“The first thing that a learner should do is to take a light bow…grasp it, and draw with the three appropriate fingers for some days until he can apply the correct grasp.” – Ṭaybughā
Grasping is much more than simply picking up the bow by the grip. Holding the bow in the correct way with the correct fingers at proper tension is what enables some of the more staggering feats of Mameluke archery. It is the foundation upon which the entire tower is built. Each digit is placed and held in a specific way and each has a specific job.
You may have noticed the “three appropriate fingers” part of that quote. What about the thumb draw? My interpretation is that the reason novices start with a three-finger draw is that the focus of this stage of learning should be exclusively on the Grasp. No arrows are used yet so a proper Lock on the string isn’t necessary. A three-finger draw is intuitive and simple and the idea is to not burden the novice with learning too much at once. Also, you’ll see another good reason for starting that way in a moment.
Briefly review the following diagram (Fig. 18) so we can have a common terminology.
Take your bow up by one of its limbs using your Draw hand in a way that makes it easy to turn so you can see both back and belly of the grip as needed. We will be focusing first on only the middle, ring, and little fingers of your Grasp hand. While looking at the midline of the grip’s back, place the middle of the proximal phalanxes of the three fingers onto that midline. Wrap them around the bow in sequence, starting from the little finger up. There should be decreasing pressure from each finger with the little finger pressing hardest. Keep your thumb and index finger relaxed and away from the grip.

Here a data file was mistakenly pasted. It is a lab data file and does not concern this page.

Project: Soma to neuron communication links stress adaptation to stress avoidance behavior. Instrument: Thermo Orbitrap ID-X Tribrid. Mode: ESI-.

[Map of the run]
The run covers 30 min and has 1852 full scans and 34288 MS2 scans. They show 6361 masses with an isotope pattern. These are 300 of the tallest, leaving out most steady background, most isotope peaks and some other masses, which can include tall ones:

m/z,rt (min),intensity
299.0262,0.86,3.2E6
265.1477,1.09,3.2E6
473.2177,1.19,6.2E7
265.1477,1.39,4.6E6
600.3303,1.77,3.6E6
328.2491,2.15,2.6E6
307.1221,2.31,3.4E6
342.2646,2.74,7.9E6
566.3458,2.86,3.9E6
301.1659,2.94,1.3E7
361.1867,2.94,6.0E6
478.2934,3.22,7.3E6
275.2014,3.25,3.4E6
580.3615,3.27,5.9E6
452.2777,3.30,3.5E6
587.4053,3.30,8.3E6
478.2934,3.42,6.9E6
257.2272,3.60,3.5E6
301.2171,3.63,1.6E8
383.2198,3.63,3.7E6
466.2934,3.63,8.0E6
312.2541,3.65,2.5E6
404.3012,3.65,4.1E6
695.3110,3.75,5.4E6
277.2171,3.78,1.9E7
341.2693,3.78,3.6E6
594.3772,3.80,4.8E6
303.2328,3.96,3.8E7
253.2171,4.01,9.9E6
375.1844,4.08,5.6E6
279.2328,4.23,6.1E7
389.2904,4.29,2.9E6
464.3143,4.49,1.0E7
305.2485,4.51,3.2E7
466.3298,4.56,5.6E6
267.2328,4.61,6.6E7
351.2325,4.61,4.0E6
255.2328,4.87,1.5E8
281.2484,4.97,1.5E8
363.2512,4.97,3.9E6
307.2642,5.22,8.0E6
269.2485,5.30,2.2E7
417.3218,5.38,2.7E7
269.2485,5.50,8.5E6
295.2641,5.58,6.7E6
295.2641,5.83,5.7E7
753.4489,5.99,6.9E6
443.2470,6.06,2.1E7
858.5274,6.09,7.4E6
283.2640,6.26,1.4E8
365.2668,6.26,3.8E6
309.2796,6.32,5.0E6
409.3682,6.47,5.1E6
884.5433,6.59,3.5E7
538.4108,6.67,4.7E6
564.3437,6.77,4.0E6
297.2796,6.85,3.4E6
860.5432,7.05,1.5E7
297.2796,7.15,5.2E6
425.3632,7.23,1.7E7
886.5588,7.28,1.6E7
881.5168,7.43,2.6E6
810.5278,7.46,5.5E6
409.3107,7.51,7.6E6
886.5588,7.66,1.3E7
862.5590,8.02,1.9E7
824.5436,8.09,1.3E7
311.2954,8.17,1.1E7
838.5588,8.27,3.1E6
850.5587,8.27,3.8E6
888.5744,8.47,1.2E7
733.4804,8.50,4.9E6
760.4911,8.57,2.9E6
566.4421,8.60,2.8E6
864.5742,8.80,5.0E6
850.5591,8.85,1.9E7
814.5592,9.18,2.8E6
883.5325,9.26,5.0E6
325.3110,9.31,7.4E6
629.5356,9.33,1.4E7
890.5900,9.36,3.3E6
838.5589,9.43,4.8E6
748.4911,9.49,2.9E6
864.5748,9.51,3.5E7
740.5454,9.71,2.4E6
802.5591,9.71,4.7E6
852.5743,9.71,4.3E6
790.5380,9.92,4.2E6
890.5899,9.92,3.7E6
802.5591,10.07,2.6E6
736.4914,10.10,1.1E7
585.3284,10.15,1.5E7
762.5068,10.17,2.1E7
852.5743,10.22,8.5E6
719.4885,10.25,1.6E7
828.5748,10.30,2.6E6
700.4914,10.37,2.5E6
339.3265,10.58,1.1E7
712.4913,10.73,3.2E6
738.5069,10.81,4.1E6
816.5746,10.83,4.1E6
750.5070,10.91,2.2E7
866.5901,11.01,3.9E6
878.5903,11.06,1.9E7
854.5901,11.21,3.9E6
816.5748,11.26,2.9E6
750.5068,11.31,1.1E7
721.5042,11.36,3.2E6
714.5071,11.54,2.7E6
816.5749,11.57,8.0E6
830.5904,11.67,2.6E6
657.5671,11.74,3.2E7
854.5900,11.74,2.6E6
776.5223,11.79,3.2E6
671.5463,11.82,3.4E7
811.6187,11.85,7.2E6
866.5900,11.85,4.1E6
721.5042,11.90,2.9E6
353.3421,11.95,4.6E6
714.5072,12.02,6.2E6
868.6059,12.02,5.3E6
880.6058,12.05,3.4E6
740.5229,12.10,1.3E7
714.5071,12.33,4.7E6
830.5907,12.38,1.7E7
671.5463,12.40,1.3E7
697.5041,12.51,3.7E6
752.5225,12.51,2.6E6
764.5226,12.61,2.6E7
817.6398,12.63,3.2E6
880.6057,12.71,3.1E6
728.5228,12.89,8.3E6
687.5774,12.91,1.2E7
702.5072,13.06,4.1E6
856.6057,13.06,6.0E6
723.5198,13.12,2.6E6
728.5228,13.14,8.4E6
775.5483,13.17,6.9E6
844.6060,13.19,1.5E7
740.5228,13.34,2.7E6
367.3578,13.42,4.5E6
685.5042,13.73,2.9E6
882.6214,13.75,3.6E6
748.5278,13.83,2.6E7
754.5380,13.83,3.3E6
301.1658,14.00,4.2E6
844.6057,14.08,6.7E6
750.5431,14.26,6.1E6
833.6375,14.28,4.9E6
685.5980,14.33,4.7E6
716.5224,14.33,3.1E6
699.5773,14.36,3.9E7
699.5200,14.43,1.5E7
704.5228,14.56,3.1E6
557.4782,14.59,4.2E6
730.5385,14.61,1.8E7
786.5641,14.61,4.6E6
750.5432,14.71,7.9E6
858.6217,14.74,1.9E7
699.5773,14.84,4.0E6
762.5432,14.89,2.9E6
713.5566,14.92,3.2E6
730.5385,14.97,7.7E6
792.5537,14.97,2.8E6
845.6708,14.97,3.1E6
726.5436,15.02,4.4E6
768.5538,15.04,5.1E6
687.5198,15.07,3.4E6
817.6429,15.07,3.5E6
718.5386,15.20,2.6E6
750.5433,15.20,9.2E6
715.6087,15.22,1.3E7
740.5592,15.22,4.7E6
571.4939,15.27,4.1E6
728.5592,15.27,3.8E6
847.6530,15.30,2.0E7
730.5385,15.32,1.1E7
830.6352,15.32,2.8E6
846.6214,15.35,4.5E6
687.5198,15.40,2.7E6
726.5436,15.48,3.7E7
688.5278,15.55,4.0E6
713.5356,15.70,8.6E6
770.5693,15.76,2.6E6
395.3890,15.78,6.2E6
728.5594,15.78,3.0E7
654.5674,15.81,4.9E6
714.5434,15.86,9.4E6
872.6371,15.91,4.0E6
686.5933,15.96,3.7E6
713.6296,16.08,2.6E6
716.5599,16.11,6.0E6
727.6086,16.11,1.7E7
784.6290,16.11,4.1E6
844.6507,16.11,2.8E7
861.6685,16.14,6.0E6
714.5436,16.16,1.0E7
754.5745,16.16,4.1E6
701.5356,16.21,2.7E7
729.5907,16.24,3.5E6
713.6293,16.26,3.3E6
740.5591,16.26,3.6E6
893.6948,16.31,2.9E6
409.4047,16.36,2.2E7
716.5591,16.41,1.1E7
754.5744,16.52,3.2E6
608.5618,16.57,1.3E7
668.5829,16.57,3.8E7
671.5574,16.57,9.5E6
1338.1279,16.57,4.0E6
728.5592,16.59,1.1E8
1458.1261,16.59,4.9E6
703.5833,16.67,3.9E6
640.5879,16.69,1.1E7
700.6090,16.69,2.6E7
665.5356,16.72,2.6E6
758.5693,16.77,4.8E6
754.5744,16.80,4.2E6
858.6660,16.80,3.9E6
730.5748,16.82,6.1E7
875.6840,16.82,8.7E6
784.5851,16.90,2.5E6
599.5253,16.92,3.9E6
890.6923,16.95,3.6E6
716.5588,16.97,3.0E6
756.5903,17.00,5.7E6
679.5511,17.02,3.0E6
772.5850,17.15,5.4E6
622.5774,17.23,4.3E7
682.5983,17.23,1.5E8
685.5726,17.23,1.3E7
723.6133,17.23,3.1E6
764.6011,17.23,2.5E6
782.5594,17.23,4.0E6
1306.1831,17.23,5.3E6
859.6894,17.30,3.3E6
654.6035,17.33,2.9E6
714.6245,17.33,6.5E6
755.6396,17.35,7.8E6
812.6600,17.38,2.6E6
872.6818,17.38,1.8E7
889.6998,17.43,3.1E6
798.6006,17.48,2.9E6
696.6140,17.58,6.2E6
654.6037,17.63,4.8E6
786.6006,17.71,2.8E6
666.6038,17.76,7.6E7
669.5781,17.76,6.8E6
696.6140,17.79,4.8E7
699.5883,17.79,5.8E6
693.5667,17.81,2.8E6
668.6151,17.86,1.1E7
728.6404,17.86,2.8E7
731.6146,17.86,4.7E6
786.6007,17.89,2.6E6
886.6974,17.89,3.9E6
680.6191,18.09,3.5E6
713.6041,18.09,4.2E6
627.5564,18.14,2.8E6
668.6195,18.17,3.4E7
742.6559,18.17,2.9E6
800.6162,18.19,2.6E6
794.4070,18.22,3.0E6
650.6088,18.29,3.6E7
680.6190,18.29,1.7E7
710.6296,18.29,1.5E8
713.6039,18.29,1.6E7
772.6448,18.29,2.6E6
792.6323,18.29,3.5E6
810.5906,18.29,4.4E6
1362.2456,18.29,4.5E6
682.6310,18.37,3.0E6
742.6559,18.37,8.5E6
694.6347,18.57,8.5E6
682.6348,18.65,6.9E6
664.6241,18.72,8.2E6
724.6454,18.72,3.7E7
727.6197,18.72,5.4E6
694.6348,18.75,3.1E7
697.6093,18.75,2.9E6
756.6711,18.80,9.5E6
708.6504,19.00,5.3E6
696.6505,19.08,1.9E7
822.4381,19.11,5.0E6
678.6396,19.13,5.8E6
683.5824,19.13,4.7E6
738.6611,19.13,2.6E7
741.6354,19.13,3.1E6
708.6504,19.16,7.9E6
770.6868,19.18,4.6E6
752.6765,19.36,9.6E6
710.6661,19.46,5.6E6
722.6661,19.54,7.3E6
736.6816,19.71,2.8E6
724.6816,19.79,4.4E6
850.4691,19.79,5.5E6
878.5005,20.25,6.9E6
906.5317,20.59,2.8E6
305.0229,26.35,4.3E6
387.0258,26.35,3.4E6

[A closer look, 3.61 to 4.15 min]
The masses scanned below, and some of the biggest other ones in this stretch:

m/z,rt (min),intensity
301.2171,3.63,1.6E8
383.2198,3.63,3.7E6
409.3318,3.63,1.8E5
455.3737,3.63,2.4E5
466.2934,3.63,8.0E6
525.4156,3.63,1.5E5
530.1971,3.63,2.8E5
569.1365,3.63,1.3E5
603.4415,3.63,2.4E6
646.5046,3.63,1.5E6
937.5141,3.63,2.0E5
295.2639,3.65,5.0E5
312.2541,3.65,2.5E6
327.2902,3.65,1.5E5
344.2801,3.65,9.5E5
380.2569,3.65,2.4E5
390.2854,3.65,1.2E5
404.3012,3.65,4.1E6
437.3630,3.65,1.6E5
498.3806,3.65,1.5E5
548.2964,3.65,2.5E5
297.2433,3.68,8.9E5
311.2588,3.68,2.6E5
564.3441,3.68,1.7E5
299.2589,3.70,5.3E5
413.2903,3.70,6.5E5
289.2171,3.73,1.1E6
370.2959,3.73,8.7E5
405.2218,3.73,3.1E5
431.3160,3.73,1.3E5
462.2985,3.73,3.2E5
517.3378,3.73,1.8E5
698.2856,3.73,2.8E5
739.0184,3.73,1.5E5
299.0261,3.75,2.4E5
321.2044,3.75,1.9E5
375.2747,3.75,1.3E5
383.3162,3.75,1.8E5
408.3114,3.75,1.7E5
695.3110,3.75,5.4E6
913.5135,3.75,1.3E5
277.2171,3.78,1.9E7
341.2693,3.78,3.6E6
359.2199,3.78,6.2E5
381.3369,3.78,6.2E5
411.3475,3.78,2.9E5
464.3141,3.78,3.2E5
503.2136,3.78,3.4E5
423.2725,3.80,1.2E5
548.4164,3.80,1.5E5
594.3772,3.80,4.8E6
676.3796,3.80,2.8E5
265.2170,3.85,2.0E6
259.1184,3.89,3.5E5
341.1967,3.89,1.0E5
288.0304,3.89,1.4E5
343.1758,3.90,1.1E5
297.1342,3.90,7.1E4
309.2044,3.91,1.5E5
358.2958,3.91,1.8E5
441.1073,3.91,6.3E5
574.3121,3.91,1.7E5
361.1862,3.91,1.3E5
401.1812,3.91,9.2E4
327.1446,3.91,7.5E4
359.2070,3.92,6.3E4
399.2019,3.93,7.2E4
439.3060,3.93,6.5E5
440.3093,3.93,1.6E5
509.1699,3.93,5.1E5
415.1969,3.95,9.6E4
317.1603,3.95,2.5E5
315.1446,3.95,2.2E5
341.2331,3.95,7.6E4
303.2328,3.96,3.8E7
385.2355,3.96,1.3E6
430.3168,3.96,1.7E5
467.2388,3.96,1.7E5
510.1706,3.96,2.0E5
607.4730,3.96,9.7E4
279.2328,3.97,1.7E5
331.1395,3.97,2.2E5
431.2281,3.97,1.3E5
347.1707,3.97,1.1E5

You may be wondering how high up or down on the grip you should have your hand from a vertical perspective. Plan your Grasp so that your thumb would end up at the level just under the deepest concavity of the arrow pass. If your bow doesn’t have an arrow pass, put the gap between your middle and ring fingers in the vertical center of the grip.
BEFORE WE MOVE ON. Check the three wrapped fingers. You may need to make some modifications. See the image below which demonstrates a potential issue.
For average length fingers but a thin bow grip: If any of your three wrapped fingers touch your palm when Grasping, you need to thicken the grip, possibly by wrapping a piece of leather around it. Once you can wrap the three fingers correctly and there is roughly half a finger-width from them to the palm, you are good to go. Skip down to Fig 19 and check that your fingers are in the Intermediate position.
For long fingers: If you have long fingers and they press into your palm, stop here and thicken the grip of your bow as above, but also make the following change to your Grasp: instead of setting the middle of the proximal phalanxes against the midline of your grip, set the second crease of your fingers against it. Wrap the three fingers as usual. The Grasp should now feel more stable and look like the “Square” grasp shown in Fig 19.